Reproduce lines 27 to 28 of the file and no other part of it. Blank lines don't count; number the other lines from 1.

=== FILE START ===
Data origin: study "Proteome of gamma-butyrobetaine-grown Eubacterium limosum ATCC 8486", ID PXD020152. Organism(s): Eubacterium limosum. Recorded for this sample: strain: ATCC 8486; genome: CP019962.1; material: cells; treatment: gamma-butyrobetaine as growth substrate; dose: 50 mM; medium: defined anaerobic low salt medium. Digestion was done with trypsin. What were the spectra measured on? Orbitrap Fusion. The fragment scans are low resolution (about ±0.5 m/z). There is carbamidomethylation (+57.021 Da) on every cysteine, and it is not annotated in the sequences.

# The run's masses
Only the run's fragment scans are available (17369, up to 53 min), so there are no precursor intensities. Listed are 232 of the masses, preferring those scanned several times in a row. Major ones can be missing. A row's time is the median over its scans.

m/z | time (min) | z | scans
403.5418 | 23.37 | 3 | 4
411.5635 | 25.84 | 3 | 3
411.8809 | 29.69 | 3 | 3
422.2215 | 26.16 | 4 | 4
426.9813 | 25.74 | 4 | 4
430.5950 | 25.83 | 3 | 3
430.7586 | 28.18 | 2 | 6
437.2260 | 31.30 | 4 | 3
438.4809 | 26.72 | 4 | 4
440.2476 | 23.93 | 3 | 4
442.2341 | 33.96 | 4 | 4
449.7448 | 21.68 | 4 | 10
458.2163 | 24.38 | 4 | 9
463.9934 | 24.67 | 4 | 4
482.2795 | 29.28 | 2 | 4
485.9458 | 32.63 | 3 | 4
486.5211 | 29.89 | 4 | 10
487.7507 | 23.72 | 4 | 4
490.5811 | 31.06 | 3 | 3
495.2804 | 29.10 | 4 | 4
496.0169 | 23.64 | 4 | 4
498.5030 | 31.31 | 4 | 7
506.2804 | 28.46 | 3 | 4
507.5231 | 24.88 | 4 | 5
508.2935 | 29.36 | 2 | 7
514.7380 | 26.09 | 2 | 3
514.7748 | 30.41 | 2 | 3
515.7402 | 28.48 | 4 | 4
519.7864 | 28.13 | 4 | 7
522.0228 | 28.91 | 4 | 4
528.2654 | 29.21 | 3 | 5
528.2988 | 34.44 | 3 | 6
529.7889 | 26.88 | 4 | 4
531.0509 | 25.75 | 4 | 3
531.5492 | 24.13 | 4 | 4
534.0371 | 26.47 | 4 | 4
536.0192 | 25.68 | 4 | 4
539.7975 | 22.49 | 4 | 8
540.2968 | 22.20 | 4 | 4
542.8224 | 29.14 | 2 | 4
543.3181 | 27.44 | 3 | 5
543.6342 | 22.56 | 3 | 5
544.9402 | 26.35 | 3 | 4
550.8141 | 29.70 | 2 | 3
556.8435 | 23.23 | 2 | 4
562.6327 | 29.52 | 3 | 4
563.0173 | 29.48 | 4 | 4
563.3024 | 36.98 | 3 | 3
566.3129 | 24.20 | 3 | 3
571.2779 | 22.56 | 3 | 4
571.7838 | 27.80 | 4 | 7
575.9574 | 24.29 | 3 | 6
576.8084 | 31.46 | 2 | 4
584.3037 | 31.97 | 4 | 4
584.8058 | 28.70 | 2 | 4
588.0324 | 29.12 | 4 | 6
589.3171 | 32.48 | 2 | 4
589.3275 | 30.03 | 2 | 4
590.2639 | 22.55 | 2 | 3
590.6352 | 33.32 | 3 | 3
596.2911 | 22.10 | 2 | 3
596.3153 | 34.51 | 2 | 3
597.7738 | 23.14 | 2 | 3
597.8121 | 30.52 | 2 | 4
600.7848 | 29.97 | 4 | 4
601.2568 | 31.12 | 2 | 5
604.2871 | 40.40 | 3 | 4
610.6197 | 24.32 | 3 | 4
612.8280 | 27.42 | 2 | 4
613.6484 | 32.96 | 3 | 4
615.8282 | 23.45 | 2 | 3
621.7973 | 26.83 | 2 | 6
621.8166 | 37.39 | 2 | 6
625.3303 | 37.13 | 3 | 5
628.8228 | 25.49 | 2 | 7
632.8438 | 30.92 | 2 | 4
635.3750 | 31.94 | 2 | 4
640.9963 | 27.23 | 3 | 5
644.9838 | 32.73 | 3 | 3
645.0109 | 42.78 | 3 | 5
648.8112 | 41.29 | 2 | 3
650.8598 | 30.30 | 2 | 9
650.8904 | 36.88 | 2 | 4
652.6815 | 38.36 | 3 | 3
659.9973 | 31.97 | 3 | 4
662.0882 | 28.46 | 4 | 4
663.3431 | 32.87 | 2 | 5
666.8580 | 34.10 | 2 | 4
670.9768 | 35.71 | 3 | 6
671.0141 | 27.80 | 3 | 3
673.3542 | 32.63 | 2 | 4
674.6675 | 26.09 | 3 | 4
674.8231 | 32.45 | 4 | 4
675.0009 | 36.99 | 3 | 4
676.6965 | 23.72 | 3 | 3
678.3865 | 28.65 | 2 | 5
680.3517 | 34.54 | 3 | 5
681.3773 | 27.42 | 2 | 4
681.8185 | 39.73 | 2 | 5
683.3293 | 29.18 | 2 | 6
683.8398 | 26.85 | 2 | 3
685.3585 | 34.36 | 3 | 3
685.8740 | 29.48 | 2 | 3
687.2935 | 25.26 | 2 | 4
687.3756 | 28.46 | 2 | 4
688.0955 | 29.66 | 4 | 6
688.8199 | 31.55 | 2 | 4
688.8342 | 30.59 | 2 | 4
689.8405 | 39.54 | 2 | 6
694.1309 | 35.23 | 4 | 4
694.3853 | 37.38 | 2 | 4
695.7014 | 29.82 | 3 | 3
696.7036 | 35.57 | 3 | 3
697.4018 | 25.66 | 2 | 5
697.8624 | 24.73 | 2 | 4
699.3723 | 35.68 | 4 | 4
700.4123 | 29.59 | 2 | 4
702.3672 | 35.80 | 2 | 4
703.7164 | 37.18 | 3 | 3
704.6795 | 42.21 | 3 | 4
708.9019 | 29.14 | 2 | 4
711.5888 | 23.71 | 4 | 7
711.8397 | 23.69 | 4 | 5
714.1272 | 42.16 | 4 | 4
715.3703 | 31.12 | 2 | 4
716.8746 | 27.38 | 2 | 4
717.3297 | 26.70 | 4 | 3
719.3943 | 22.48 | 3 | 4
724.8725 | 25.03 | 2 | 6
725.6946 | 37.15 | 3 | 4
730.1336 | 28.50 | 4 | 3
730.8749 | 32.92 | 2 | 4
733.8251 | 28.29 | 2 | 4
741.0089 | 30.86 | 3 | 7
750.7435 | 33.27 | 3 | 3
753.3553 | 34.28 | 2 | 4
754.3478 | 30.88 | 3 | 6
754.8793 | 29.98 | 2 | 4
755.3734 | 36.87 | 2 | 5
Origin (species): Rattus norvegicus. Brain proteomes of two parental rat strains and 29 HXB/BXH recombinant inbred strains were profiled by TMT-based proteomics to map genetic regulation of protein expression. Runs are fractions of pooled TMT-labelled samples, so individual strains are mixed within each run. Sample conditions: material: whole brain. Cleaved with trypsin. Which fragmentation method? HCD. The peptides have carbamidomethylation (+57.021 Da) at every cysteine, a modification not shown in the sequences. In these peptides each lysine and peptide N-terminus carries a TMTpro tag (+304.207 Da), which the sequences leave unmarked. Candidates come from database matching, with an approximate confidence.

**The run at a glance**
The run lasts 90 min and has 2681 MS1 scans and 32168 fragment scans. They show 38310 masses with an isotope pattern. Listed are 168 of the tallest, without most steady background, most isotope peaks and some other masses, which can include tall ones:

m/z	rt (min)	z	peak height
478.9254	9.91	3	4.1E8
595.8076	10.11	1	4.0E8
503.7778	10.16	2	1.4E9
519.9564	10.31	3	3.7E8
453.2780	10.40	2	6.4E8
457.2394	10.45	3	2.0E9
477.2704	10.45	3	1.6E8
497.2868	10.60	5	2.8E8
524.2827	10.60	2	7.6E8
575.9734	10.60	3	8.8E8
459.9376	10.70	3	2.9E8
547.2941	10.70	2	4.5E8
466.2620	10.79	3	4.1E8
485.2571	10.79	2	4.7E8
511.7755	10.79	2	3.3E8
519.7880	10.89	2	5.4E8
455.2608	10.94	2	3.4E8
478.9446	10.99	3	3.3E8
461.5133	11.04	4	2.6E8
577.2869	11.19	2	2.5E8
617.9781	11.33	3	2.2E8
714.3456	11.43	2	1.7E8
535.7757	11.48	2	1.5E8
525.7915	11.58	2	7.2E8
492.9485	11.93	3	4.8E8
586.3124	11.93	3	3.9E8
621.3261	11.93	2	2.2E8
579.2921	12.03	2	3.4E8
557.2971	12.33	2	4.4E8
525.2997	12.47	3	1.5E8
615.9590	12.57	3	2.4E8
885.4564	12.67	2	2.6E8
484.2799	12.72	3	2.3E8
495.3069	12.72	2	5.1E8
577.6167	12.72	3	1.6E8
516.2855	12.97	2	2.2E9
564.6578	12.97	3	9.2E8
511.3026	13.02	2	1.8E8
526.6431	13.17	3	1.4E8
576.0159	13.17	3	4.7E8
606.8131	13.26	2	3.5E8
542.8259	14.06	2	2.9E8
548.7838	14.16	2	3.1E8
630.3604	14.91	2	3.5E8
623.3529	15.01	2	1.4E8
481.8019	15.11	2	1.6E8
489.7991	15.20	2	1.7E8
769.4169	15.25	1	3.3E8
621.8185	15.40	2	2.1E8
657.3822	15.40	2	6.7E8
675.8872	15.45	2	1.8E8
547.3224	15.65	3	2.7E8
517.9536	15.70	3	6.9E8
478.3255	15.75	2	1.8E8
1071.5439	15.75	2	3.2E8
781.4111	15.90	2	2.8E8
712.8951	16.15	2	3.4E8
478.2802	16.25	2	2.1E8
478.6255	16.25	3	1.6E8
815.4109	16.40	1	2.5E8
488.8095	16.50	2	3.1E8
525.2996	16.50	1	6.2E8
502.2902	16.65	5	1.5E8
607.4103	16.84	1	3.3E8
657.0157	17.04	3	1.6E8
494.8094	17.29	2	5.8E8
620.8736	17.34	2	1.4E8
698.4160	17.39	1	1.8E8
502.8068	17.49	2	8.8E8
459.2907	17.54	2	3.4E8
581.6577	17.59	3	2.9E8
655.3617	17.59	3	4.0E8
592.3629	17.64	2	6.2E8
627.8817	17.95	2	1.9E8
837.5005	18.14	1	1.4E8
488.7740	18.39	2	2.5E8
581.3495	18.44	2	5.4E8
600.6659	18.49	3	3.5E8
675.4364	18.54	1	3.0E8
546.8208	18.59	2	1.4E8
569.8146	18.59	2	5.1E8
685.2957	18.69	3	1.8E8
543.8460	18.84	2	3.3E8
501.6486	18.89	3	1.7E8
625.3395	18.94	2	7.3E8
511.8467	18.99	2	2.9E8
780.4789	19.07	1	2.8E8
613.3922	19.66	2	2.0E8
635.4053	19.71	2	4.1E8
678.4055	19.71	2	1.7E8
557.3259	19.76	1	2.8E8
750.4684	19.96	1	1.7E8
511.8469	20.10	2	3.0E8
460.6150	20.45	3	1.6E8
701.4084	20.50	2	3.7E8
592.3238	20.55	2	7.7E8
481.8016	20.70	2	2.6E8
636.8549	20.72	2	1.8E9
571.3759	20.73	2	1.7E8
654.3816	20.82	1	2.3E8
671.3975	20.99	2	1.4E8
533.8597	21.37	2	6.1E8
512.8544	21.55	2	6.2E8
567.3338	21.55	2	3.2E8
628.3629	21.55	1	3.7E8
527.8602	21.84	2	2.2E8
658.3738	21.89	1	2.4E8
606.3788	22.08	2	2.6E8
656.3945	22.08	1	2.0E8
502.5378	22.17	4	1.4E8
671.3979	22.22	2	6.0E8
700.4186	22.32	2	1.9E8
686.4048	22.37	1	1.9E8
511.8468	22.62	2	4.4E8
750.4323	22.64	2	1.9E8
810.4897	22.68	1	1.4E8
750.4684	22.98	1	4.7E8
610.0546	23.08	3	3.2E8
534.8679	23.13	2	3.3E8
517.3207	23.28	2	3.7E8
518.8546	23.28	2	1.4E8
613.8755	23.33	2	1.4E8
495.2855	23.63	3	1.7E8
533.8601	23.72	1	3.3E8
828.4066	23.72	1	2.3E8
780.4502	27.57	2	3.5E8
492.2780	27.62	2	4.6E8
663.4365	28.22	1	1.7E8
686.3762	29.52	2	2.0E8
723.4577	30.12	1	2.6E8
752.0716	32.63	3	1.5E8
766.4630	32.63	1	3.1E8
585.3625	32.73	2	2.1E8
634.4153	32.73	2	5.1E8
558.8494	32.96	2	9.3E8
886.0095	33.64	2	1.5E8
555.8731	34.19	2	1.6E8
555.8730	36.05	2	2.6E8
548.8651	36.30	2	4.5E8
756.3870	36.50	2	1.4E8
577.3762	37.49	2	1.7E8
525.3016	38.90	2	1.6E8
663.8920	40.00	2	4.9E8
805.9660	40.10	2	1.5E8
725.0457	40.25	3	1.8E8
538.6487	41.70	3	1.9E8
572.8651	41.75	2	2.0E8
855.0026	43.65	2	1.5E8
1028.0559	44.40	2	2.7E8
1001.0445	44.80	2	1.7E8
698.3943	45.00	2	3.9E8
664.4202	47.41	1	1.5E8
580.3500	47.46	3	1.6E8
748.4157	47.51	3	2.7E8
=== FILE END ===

506.2804 | 28.46 | 3 | 4
507.5231 | 24.88 | 4 | 5